Updated: Oct 12, 2019
Do you have a certain format you follow for your IEP meetings? I taught at a Christian school where we did not have to complete the same IEP forms that the public schools do so my IEP meetings may look a little different than the norm. However, I hope you can glean some ideas from my experience. Here are my tips for conducting a successful IEP meeting.
This first step may seem obvious! Make sure to introduce everyone at the meeting and
explain their role in relation to the child. Introductions are not only important for the parents but also for the support staff as they may not be familiar with all of the child's teachers.
I liked to use an agenda for my IEP meetings so that everyone knew where we were and where we were going. Pass the agenda out at the beginning of the meeting. Keep your agenda simple i.e. 1. Introductions, 2. Strengths/Weaknesses, 3. Explanation of Testing Terms, 4. Test Results, 5. Action Plan.
3. Start & End with Positives
Prior to our IEP meeting, I would contact each participant and ask them to come prepared to share at least one strength of the student. Most often a child's weaknesses are the reason for the IEP meeting and are the things that stand out. It is so important to not only focus on weaknesses but also acknowledge the student's strengths. For some students it may seem hard to identify strengths but all students have them (even if the strength often looks like a weakness)! For example, a strength of a child that often interrupts may be that he/she is not afraid to speak up and share their ideas. Try to focus solely on the strengths first and then after everyone has shared at least one strength you can discuss your main concern areas. I also liked to open my meetings with prayer (as I taught in a Christian school). Be sure to end the meeting with a positive as well even if it is simply restating/summarizing previously stated strengths.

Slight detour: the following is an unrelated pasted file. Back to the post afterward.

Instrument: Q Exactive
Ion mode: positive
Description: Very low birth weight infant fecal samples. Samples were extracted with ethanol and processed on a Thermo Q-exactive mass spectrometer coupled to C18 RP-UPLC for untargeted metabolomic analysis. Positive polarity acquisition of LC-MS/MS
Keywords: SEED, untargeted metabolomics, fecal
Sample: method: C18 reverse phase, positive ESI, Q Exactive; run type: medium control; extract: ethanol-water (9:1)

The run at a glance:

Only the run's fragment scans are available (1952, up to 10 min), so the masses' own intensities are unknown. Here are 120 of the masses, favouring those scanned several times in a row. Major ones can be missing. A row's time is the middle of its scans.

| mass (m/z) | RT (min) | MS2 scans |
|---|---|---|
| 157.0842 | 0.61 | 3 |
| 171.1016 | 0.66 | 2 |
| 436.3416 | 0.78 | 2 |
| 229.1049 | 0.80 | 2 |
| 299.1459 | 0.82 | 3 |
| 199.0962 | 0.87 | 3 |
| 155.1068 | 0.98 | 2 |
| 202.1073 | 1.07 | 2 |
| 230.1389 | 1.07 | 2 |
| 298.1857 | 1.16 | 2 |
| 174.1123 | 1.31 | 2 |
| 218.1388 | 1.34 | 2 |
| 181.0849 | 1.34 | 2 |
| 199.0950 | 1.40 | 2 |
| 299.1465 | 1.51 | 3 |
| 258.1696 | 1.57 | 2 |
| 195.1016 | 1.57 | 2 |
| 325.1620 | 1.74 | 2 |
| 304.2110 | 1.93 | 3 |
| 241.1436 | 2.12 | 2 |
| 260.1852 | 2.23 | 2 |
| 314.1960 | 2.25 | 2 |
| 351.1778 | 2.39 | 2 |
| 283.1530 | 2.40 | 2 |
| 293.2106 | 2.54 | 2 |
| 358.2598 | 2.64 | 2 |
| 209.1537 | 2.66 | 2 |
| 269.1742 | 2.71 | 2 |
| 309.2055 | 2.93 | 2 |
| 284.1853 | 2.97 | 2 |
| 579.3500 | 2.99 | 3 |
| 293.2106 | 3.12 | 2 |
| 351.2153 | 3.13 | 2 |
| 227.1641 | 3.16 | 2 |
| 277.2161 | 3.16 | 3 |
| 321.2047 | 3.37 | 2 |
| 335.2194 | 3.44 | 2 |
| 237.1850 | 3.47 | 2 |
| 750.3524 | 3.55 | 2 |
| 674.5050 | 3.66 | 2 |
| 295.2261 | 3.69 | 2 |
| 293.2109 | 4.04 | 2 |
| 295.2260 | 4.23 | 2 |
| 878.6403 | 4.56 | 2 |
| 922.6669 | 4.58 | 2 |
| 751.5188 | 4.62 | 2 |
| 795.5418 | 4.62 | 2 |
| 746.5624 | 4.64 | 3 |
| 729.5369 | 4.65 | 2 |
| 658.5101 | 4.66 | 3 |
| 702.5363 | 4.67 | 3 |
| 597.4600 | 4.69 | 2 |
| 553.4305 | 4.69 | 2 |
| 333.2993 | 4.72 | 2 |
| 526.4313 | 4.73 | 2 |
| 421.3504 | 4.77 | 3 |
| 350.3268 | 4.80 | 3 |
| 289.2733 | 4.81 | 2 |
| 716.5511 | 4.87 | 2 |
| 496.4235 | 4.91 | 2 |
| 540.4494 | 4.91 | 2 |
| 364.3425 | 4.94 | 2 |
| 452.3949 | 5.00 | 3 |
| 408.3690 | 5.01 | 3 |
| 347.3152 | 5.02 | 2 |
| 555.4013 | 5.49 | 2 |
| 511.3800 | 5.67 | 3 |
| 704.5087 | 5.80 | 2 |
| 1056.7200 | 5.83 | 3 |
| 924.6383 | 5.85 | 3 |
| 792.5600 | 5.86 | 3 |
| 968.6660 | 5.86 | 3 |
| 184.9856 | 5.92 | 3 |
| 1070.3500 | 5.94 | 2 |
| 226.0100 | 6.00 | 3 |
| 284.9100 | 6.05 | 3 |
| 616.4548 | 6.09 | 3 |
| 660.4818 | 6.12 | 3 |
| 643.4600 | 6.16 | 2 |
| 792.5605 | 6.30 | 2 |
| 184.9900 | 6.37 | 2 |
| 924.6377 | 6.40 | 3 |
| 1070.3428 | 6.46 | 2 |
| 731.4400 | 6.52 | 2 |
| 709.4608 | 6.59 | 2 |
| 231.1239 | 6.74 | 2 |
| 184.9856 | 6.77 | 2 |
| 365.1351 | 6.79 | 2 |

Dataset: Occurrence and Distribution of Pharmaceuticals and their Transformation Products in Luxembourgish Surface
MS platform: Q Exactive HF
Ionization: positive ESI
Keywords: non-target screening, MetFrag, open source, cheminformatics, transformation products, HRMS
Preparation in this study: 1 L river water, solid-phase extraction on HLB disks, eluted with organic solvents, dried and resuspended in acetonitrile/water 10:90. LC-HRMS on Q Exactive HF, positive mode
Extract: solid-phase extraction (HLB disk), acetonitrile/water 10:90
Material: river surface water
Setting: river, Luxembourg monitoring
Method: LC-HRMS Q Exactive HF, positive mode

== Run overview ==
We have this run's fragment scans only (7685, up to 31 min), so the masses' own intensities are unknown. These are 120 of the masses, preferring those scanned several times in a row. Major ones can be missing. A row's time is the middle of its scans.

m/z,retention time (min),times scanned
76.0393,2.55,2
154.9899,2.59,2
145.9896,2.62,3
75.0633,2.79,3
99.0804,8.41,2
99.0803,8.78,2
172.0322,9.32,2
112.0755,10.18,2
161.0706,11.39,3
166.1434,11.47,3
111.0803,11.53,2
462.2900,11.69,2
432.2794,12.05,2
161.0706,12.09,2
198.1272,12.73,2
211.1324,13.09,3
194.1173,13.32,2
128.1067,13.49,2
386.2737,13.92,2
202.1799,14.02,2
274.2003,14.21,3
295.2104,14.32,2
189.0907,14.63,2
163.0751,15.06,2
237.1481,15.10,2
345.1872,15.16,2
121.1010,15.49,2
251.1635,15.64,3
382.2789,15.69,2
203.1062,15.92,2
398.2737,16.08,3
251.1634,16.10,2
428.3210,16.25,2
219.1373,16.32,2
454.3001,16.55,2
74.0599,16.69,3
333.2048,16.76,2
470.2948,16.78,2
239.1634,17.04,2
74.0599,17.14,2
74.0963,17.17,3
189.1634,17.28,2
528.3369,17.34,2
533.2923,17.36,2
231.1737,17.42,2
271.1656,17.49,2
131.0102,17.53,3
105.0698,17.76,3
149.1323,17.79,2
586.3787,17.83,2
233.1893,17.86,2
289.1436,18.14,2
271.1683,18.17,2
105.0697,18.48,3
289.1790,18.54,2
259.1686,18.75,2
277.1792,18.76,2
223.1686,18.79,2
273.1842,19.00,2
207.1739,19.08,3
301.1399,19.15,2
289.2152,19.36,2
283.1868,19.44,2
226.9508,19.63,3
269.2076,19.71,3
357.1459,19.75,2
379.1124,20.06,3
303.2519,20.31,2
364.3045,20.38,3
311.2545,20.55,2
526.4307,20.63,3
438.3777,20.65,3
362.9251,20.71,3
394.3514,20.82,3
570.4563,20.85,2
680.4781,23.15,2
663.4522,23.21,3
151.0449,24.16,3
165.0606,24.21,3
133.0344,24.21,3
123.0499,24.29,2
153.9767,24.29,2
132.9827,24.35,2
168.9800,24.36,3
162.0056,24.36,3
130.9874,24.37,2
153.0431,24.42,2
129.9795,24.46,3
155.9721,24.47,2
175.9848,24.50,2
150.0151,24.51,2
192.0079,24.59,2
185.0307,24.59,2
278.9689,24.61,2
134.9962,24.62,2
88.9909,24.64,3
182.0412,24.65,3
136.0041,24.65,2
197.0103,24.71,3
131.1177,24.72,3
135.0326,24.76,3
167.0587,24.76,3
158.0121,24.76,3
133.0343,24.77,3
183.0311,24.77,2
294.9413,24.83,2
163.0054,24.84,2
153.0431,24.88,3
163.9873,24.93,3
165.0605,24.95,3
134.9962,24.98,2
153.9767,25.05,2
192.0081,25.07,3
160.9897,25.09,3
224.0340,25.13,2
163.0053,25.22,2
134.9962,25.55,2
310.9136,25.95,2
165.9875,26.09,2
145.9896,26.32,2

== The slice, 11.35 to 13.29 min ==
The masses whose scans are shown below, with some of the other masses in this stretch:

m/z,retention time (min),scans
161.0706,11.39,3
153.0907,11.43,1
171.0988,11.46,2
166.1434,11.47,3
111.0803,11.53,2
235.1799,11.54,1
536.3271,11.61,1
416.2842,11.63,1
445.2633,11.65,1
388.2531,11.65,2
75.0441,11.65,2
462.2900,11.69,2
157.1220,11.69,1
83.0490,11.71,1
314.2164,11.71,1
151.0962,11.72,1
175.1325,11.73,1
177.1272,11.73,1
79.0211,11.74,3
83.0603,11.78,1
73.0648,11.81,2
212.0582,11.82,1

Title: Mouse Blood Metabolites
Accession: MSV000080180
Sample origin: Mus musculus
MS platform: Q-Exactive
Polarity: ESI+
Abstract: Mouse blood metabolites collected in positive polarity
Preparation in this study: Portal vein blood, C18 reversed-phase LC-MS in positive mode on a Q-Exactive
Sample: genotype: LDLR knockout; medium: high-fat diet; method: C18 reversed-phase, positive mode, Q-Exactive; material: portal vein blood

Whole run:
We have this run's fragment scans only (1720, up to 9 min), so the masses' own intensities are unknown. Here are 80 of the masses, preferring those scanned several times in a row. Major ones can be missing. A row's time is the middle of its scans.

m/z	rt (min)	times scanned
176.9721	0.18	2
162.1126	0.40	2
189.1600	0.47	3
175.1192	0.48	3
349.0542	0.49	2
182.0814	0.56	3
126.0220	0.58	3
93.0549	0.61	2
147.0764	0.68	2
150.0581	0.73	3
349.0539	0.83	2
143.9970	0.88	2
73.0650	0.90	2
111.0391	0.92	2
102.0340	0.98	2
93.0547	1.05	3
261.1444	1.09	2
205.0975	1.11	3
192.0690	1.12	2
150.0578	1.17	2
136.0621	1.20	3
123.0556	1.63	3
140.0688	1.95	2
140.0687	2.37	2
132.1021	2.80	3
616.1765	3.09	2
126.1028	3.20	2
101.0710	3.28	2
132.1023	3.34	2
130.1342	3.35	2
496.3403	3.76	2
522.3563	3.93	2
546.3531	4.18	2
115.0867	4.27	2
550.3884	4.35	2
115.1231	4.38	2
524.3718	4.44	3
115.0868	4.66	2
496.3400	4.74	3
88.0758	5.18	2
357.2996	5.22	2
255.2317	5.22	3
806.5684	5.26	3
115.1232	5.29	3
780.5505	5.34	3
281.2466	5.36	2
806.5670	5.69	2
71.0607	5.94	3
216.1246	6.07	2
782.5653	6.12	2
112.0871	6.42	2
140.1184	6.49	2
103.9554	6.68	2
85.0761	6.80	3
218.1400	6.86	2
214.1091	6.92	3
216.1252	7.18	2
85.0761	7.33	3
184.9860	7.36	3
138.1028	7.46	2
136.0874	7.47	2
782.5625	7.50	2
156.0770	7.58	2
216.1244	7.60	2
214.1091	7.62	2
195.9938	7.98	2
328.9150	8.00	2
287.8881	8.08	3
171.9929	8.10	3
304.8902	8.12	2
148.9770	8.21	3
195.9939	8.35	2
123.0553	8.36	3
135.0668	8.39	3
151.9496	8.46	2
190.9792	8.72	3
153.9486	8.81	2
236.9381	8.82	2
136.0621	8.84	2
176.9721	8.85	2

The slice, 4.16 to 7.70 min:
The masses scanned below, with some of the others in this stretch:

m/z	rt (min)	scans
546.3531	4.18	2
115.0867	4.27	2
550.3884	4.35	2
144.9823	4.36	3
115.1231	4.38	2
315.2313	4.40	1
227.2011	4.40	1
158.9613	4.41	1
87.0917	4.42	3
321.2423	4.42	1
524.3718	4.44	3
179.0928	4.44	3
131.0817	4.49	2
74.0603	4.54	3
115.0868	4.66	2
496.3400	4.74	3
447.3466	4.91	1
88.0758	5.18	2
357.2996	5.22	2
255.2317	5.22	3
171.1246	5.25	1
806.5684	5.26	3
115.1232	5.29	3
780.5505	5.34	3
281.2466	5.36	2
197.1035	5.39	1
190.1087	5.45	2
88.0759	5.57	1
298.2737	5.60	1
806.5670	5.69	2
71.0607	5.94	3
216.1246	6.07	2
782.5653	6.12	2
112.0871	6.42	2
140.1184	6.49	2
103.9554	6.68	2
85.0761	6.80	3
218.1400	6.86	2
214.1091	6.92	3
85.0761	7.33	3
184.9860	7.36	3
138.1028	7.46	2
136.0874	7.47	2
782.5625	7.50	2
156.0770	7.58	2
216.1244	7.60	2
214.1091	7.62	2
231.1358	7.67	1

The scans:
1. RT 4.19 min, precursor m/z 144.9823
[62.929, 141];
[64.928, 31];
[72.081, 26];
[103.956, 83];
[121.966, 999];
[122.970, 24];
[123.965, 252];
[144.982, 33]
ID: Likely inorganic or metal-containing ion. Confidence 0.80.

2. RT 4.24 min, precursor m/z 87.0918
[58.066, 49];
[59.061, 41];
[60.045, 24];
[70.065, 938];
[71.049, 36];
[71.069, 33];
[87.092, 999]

4. Explain Testing Terms
Use a simple chart (like the free chart I have included at the end of this post) to explain the different types of scores. Pick one type of score to focus on. I recommend the standard score because it gives a nice average range and can easily be compared across different tests as well as peer groups. I prefer the standard score as opposed to age or grade equivalents which can sometimes be misleading and/or discouraging and percentile ranks which can sometimes be confused with percentages. Focus on one or at the most two types of scores so that you can clearly present the results. I also find it is helpful to highlight the average range on the testing terms page so parents can quickly identify where their child's scores fell.
5. Discuss Test Results
Do your best to present accurate results. Don’t embellish the results but be careful to explain them with sensitivity and compassion. Keep in mind that this child is the parents' world! This news may be the most devastating or the biggest relief to the parents. *Keep tissues handy!
6. Action Plan
Focus on this area! Always leave the parents with hope! Re-emphasize the students strengths, talk about strategies and support options and write up goals for the student to work on. Strategies might include mnemonic devices (like these), teaching methods (like the lattice method), visuals, or hands-on manipulatives. Learner profiles (like these) can also be helpful for identifying the way the child learns best. Leave time for questions, sign forms and thank everyone for coming. Tell the parents when & how to reach you with further questions. End in prayer (if you can). Once all of the questions have been answered, stand up as a cue that the meeting is complete and escort them to the door.
Follow through on tasks/to-dos from the meeting promptly. Get back to the parents on their questions if you were unable to answer all of them during the meeting. Inform those who were unable to attend about the results and action plan.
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